In Mexico, narcotics were traditionally produced in the Golden Triangle, an area of western Mexico including the states of Chihuahua, Durango and Sinaloa. In these labyrinthine highlands that raised Mexico’s most famous drug kingpin Joaquin ‘El Chapo’ Guzman, marijuana and opium were grown with impunity.

As the Sinaloa Cartel established its dominance across Mexico, its captains, based in Acapulco, noticed that the remote hills and high altitude of the interior would be ideal for opium cultivation.

Going from village to village, the drug cartel brought seeds and knowledge of the brightly coloured plant to the impoverished farmers of the sierras, promising great rewards to those who would supply opium at the end of their harvest.

Fuelled by the ravenous demand and enabled by a corrupt state police force and weak judicial system, opium production exploded in Guerrero. Today, an estimated 30,000 acres [12,000 ha] are given over to poppy fields.

When Arturo arrived in the sierras 40 years ago, just 2,000 farmers were involved in opium cultivation; he now estimates his union is 45,000 strong – nearly double the size of Mexico’s Marine Corps.

The state produces more than 60 per cent of Mexico’s total opium output, and despite being a large producer of the narcotic, its consumption is non-existent in the sierras, save for a small amount for toothache relief. It all goes north to supply the ever-increasing demand for heroin in the United States.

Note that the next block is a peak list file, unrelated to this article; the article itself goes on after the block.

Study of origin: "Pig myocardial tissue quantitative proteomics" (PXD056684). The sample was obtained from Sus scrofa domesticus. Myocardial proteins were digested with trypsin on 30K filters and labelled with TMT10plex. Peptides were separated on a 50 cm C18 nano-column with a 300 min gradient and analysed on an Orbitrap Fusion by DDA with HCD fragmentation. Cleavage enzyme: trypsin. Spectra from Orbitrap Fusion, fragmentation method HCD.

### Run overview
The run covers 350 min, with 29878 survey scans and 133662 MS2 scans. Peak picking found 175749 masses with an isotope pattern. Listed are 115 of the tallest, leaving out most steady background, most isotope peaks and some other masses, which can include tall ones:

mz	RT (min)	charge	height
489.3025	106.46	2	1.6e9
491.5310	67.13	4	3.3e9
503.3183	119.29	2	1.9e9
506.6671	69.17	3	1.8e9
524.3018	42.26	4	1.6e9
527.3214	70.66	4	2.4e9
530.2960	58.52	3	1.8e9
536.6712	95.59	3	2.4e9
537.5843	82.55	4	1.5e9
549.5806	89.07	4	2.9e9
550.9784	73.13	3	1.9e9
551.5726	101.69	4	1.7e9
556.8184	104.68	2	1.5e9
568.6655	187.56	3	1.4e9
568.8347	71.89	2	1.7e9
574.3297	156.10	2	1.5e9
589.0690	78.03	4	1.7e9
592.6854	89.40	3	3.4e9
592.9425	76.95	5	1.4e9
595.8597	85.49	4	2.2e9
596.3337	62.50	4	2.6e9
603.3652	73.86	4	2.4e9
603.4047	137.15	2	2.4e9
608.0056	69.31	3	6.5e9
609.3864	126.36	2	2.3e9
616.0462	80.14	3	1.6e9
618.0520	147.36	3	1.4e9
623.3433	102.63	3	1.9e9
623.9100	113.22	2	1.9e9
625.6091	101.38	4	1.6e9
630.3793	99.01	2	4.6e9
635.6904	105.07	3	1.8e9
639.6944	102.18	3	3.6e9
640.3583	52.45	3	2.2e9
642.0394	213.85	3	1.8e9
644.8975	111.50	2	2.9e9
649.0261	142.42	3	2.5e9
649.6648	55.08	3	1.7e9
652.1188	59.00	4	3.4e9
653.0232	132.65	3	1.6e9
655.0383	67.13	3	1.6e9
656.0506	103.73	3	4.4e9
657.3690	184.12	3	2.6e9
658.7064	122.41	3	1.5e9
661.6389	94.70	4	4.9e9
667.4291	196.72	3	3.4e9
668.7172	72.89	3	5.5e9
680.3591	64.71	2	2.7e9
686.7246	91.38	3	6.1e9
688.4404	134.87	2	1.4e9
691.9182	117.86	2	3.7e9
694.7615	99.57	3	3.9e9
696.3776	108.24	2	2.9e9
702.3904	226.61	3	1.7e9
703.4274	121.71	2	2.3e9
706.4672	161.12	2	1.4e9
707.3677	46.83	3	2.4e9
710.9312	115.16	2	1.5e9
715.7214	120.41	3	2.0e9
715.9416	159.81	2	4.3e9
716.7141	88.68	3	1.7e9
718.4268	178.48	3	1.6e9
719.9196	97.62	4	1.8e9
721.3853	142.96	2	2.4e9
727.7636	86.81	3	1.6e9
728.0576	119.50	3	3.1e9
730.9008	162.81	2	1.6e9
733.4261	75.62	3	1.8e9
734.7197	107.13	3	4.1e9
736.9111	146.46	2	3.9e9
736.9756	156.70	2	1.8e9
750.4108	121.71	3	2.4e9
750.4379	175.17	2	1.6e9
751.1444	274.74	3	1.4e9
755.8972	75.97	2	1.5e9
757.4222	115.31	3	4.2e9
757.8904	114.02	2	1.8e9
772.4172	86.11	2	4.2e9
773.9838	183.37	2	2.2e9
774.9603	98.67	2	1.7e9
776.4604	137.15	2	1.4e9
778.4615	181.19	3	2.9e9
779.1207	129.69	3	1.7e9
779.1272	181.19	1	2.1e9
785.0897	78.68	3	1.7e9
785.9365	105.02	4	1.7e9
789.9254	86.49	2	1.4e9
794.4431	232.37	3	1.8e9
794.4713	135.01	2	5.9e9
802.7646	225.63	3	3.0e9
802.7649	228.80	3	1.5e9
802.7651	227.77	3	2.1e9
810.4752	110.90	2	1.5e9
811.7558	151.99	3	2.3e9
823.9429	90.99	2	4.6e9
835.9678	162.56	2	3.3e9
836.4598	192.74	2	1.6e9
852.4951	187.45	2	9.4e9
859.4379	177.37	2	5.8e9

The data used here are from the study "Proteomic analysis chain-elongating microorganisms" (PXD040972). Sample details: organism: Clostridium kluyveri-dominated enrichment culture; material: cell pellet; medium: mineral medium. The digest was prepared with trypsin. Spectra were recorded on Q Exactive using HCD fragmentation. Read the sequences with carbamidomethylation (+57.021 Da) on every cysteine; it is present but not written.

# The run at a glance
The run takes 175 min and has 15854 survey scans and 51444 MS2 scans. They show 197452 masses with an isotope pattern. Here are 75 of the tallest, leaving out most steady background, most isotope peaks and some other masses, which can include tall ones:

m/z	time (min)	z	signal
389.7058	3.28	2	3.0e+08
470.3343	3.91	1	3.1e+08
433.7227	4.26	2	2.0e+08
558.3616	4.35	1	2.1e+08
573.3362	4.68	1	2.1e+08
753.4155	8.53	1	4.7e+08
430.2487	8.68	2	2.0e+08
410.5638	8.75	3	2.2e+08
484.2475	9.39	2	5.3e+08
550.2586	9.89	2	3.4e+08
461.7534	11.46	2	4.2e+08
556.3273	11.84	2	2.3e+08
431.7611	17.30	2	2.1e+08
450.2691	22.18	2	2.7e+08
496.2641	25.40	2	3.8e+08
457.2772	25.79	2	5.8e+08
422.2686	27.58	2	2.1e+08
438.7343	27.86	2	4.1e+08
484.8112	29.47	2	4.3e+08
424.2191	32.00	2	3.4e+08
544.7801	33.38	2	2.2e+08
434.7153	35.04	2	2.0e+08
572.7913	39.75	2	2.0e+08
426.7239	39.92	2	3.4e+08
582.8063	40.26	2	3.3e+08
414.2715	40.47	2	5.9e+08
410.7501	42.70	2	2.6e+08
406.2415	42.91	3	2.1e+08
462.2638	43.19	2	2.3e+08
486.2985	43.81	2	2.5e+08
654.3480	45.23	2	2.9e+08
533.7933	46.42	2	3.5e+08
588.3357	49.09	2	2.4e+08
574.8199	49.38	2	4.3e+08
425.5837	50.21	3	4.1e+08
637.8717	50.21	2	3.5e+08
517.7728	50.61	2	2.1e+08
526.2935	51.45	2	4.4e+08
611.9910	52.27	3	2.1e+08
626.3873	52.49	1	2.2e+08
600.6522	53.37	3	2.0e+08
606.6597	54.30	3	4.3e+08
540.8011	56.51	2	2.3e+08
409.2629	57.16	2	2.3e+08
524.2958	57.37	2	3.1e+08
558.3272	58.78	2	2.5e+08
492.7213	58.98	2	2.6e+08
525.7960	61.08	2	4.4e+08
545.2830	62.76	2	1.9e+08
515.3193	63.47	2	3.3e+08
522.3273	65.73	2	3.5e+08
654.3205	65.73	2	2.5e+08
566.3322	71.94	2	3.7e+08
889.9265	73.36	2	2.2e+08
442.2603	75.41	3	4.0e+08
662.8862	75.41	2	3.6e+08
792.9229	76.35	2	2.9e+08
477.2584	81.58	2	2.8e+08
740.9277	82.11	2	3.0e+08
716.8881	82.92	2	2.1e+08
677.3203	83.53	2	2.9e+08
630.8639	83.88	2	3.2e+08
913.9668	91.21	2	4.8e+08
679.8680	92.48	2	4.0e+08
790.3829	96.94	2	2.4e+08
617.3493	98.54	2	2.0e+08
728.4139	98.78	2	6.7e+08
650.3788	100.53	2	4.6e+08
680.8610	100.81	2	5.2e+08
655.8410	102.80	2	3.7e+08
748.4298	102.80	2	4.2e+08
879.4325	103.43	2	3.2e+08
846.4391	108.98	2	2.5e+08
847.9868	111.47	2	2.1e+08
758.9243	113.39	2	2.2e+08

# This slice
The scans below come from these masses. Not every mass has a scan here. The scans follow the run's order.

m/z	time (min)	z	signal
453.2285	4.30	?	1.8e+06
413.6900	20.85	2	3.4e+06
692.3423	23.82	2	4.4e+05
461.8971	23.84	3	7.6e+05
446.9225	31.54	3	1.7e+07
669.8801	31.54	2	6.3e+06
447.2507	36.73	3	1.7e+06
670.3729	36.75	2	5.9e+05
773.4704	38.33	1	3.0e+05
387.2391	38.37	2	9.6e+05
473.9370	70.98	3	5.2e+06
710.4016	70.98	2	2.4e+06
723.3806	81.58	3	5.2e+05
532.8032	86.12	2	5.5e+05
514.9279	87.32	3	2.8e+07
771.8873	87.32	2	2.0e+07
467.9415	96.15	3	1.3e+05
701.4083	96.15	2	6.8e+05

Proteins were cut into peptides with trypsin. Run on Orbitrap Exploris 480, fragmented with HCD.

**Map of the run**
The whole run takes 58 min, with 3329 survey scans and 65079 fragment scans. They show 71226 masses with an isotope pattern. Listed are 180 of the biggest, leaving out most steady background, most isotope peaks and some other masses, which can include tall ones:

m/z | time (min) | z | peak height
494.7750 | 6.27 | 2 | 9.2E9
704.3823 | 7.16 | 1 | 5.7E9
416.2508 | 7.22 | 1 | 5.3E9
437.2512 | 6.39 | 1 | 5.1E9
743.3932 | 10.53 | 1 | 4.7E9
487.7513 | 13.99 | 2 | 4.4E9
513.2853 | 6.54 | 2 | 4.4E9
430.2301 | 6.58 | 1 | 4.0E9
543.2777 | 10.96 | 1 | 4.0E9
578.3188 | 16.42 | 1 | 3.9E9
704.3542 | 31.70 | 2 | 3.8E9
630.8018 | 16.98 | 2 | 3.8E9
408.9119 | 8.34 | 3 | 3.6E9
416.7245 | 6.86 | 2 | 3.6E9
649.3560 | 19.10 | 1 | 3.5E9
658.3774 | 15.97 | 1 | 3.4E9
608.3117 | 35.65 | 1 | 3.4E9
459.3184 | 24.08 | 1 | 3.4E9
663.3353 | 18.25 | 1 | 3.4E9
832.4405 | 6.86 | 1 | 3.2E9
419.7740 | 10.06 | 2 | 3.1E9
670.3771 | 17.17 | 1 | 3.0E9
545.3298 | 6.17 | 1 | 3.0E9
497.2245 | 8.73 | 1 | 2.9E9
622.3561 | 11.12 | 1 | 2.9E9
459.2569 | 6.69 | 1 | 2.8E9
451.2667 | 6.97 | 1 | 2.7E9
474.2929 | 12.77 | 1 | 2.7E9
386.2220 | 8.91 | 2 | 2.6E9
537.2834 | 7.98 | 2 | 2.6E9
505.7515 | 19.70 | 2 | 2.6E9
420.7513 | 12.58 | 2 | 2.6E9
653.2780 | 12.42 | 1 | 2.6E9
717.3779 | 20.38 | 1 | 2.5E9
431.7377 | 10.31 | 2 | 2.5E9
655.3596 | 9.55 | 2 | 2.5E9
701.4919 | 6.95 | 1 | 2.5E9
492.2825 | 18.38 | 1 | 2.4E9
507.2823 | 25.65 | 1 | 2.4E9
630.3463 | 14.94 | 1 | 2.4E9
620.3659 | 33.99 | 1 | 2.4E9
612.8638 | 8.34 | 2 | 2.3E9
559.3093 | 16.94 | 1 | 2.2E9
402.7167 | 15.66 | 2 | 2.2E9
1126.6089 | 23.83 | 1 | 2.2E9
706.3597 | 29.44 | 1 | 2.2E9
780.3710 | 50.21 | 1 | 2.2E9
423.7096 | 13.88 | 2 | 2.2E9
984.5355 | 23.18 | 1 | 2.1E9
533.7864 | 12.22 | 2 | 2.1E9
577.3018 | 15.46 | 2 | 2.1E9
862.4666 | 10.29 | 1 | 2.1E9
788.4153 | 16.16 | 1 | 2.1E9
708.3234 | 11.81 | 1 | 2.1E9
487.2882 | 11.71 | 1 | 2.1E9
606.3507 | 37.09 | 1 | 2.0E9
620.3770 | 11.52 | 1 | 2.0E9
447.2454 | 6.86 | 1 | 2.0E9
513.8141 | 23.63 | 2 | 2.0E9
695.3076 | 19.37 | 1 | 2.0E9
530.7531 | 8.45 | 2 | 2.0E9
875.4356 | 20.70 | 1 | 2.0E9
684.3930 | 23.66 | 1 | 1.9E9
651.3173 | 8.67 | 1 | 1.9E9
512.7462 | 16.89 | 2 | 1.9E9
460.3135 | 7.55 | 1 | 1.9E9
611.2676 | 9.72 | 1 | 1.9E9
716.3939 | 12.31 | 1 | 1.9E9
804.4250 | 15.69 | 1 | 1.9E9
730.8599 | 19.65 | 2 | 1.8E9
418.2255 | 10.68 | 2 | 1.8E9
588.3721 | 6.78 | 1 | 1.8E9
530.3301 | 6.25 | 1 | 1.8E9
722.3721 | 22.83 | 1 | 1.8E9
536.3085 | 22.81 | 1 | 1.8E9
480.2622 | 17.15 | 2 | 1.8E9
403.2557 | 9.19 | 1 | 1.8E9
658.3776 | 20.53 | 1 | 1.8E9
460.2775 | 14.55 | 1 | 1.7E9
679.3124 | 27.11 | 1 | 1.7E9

“We know the opium eventually does harm, but we can’t ignore the demand, and we are so far removed from the death it causes to feel innocent enough,” says Arturo. “We literally have no other options. For us it would be ridiculous not to cultivate poppies.”

The United States’ issues with heroin have been worsened significantly by the availability of pharmaceutical opiates, most notoriously oxycodone, nicknamed hillbilly heroin. Seventy five percent of regular American heroin users came to the drug through prescription medication, which becomes too expensive and difficult to get hold of for pain sufferers-turned-addicts, many of whom make the obvious move to cheap and readily available Mexican black tar.

And there’s no need for users to buy on street corners in dodgy parts of town, the Mexican cartels in the US now deliver direct to your door. The most successful illicit narcotics organisation in history, the Sinaloa Cartel controls the North American narcotrafficking process all the way from manufacture to sale, in a heroin market worth more than US$8 billion a year according to the United Nations Office on Drugs and Crime.

In 2008, Mexico produced an estimated 38 metric tons of heroin; less than a decade later, Guerrero alone can export 150.

“Everyone here harvests opium,” says Arturo, “If it wasn’t for the poppy these mountain communities would have disappeared long ago.”

The opium crop produces two harvests a year: the end of the dry season in March produces a concentrated opium gum, worth US$1,000 per kilo, while the rainy season’s product, gathered at the end of September produces a greater quantity, but a more diluted paste, worth just US$300 per kilo.

IRONICALLY FOR SUCH A DEADLY AND ILLEGAL PRODUCT, ASIDE FROM ITS INHERENT VALUE, OPIUM PASTE IS AN IDEAL CASH CROP.

Most residents in the region will cultivate two hectares of poppies at a time, which will yield a minimum of 20 kilos per year: generating an average annual income of US$13,000 from the cultivation and sale of opium. For those who still farm fruit and vegetables, a ton of peaches is worth around the same as a single kilo of opium.